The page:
The ECHR found a violation of the requirements of articles 8 and 13 of the Convention for the protection of human rights and fundamental freedoms.

Заголовок: The ECHR found a violation of the requirements of articles 8 and 13 of the Convention for the protection of Сведения: 2020-12-04 06:42:56

ECHR decision of 14 may 2020 in the case "Hirtu and Others v. France" (aplication N 24720/13).

In 2013, the applicants were assisted in preparing the aplication. The aplication was subsequently communicated to France.

The case successfully considered an aplication about the eviction of persons of Roma nationality who had been living in an illegal camp for six months without providing them with housing, as well as consideration, after their eviction, of the proportionality of this measure. The case violated the requirements of articles 8 and 13 of the Convention for the protection of human rights and fundamental freedoms. There were no violations of article 3 of the Convention for the protection of human rights and fundamental freedoms.




The applicants, who were of Roma nationality and belonged to the Roma community, were forced to leave the camp where they had been living illegally for six months. The applicants unsuccessfully appealed their eviction.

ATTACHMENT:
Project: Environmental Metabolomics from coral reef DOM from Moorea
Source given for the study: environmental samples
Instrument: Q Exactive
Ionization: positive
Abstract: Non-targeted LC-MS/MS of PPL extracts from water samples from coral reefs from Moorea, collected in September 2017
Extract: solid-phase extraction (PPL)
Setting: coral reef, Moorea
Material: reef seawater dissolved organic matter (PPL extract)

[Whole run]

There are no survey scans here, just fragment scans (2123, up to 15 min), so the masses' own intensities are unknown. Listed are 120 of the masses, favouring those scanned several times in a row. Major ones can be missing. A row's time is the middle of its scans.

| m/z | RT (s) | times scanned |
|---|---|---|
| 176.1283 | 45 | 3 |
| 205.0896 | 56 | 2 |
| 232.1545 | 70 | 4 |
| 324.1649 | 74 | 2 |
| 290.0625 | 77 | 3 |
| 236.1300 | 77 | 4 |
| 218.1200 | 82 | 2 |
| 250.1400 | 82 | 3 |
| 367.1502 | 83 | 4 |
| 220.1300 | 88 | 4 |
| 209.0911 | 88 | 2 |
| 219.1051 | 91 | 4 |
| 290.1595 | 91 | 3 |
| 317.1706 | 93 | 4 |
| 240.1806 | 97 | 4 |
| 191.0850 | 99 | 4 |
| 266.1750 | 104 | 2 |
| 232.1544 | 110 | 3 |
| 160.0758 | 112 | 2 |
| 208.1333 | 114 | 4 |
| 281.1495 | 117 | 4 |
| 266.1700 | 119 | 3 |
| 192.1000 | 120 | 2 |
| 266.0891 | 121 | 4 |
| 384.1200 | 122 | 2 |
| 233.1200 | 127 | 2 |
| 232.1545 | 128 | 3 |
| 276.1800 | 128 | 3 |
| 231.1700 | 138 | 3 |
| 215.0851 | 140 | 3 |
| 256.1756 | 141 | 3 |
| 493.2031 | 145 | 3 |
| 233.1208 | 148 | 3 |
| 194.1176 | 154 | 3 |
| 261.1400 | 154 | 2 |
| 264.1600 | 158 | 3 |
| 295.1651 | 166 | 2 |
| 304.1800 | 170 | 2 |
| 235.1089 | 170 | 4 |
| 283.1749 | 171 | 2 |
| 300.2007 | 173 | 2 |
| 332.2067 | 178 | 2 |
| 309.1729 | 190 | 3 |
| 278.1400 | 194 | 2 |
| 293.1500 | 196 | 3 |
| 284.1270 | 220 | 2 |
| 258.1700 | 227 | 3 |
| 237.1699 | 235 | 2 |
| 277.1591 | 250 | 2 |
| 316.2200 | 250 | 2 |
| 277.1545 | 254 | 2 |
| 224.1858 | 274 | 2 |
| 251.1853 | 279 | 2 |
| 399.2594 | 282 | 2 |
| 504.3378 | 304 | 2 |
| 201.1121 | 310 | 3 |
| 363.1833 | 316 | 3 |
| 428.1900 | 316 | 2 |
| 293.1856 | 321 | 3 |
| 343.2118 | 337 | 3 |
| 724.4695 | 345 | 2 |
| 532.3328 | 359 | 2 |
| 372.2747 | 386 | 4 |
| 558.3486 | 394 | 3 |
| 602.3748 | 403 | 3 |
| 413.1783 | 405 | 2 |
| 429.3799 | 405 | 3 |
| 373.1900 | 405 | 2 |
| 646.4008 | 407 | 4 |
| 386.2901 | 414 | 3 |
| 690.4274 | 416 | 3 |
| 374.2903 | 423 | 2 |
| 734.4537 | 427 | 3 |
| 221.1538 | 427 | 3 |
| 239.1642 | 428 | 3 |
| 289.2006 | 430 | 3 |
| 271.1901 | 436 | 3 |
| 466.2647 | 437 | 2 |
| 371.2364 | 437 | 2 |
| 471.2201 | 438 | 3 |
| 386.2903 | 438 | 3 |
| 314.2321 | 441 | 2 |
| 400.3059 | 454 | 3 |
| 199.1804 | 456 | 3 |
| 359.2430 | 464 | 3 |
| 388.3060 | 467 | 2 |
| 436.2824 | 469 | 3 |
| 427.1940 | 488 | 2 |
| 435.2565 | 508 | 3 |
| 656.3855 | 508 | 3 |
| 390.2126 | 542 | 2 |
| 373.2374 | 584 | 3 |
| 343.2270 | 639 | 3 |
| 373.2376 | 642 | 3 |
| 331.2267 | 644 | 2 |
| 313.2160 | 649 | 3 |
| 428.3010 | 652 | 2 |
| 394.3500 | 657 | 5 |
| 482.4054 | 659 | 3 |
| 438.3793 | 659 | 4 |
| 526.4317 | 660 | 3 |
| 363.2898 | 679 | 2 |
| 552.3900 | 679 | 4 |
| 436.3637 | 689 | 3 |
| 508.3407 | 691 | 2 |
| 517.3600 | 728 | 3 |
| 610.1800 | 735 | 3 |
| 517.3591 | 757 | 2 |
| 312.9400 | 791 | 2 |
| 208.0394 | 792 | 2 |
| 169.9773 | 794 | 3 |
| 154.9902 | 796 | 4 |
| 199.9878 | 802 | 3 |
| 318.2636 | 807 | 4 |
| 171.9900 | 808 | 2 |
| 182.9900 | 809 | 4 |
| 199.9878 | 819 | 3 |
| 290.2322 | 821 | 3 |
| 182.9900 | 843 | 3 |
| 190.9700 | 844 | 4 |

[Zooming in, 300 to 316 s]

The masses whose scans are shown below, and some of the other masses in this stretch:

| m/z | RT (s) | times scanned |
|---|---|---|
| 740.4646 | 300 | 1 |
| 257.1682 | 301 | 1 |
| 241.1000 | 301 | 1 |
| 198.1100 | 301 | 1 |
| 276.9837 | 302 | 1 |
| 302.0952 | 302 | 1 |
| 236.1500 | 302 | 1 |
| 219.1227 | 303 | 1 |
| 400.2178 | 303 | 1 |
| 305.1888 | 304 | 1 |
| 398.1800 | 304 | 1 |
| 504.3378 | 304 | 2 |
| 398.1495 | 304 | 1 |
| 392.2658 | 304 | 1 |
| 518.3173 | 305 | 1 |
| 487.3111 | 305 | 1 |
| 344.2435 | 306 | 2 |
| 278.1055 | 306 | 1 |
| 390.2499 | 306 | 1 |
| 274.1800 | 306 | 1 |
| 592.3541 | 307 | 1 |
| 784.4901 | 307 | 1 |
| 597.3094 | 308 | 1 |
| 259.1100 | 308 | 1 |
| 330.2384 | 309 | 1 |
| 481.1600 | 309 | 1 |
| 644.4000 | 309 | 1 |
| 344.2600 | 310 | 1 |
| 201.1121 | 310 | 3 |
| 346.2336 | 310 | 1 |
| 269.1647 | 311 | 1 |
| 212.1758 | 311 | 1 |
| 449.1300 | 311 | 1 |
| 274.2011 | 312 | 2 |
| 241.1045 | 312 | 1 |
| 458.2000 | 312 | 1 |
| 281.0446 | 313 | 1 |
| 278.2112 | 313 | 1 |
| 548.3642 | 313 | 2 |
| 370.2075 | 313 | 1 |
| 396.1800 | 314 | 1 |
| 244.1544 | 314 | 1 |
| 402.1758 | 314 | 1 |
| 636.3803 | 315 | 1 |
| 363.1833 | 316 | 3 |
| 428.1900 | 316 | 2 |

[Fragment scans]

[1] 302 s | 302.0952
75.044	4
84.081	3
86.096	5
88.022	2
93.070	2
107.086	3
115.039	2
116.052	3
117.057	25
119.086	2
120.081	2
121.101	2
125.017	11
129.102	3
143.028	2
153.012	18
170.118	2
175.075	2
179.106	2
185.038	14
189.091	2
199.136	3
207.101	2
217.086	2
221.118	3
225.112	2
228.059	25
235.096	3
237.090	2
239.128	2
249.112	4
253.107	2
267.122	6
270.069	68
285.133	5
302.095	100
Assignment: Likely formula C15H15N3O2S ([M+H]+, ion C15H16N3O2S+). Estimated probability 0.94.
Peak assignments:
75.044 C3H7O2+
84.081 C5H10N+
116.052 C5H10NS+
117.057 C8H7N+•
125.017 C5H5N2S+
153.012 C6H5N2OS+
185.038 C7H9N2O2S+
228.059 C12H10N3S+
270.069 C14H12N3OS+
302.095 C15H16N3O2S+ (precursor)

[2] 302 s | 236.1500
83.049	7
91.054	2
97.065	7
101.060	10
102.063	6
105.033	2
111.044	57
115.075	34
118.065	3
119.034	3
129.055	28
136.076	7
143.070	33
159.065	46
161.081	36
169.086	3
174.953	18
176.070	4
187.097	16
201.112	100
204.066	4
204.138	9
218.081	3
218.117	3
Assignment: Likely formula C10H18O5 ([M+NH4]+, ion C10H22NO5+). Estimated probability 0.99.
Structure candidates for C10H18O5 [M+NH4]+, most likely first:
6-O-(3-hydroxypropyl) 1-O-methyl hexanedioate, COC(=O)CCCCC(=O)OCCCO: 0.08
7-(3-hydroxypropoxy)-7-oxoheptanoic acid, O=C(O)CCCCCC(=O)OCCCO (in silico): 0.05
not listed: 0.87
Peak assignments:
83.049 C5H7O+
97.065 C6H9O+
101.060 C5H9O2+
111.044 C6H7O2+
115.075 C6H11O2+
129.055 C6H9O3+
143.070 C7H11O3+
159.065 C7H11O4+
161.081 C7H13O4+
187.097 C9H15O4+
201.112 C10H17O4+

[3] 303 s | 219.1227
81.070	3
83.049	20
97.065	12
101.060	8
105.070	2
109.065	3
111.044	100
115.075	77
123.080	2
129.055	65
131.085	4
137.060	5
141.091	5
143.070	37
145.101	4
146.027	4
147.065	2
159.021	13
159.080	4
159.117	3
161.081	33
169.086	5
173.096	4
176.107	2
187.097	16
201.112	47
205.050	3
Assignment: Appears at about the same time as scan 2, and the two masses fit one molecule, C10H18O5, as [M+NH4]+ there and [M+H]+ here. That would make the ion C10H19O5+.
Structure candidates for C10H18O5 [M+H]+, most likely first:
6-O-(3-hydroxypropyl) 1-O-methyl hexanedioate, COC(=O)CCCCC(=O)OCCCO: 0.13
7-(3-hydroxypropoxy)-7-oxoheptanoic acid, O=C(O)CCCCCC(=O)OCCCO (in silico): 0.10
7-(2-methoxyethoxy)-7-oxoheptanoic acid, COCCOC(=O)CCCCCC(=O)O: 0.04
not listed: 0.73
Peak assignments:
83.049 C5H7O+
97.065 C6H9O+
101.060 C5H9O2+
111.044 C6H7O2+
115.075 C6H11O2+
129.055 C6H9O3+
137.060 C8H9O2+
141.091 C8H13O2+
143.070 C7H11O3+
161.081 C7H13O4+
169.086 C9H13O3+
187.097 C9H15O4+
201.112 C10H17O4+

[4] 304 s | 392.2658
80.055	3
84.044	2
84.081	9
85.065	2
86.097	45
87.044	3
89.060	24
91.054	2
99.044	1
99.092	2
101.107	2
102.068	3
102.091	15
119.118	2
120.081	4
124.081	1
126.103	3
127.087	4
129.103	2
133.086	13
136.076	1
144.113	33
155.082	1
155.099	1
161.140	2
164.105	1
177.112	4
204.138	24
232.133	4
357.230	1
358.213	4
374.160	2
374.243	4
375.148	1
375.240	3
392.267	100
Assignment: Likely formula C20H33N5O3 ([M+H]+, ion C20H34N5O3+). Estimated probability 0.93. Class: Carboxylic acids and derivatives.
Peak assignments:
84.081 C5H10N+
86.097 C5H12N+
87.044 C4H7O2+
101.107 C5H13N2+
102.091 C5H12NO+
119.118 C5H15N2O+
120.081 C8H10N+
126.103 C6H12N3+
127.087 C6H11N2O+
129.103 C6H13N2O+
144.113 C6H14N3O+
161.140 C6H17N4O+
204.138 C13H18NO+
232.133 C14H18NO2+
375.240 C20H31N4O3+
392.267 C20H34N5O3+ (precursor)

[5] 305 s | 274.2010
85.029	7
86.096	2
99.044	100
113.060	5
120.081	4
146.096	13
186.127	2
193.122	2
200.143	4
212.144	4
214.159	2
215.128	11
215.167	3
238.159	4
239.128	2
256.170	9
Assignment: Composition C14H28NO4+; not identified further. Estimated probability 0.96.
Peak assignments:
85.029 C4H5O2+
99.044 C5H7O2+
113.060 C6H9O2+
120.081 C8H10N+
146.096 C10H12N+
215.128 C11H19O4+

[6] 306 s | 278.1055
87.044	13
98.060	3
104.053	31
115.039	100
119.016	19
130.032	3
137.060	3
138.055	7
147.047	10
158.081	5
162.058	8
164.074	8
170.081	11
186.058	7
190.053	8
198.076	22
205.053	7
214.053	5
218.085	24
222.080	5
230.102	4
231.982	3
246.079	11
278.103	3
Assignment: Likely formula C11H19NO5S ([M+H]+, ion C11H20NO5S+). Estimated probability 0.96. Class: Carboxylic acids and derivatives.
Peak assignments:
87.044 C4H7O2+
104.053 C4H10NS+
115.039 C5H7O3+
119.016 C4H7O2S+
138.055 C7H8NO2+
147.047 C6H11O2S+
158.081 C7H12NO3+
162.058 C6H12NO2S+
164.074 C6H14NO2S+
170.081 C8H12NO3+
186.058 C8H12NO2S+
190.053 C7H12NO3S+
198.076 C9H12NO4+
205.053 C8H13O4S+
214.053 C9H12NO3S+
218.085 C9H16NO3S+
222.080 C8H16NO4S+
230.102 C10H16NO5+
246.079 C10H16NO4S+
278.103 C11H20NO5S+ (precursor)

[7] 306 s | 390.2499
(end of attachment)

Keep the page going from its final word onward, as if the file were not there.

Regarding compliance with article 8 of the Convention. The concept of "housing" within the meaning of article 8 of the Convention is not limited to premises where a person is lawfully located or which are built in accordance with the law. This concept is Autonomous and does not depend on the classifications provided for by national legislation. The question of whether a room was a "dwelling" protected by article 8 of the Convention depends on the factual circumstances of the case, namely, whether there are sufficient and long-standing links to the place. In the present case, the applicants only lived in the camp for six months before the camp was demolished. Consequently, the applicants could not invoke the right to respect for their home in the absence of a sufficient and lasting connection with the place in question.

However, there was interference with the applicants ' right to respect for their private and family life. This intervention was provided for by law and had legitimate goals in the form of protecting the health of others and public safety, and protecting the rights and freedoms of others.

As for the eviction order, the French authorities had the right in principle to evict the applicants, since they were illegally occupying municipal land. Furthermore, since the applicants had no title to the land, they could not legally expect to remain resident in that location. This is all the more true since the applicants only lived in this place for six months.

As for the eviction measure itself, it was not based on a court decision, but on a formal notification procedure under article 9 of the Law of 5 July 2000, which had a number of consequences.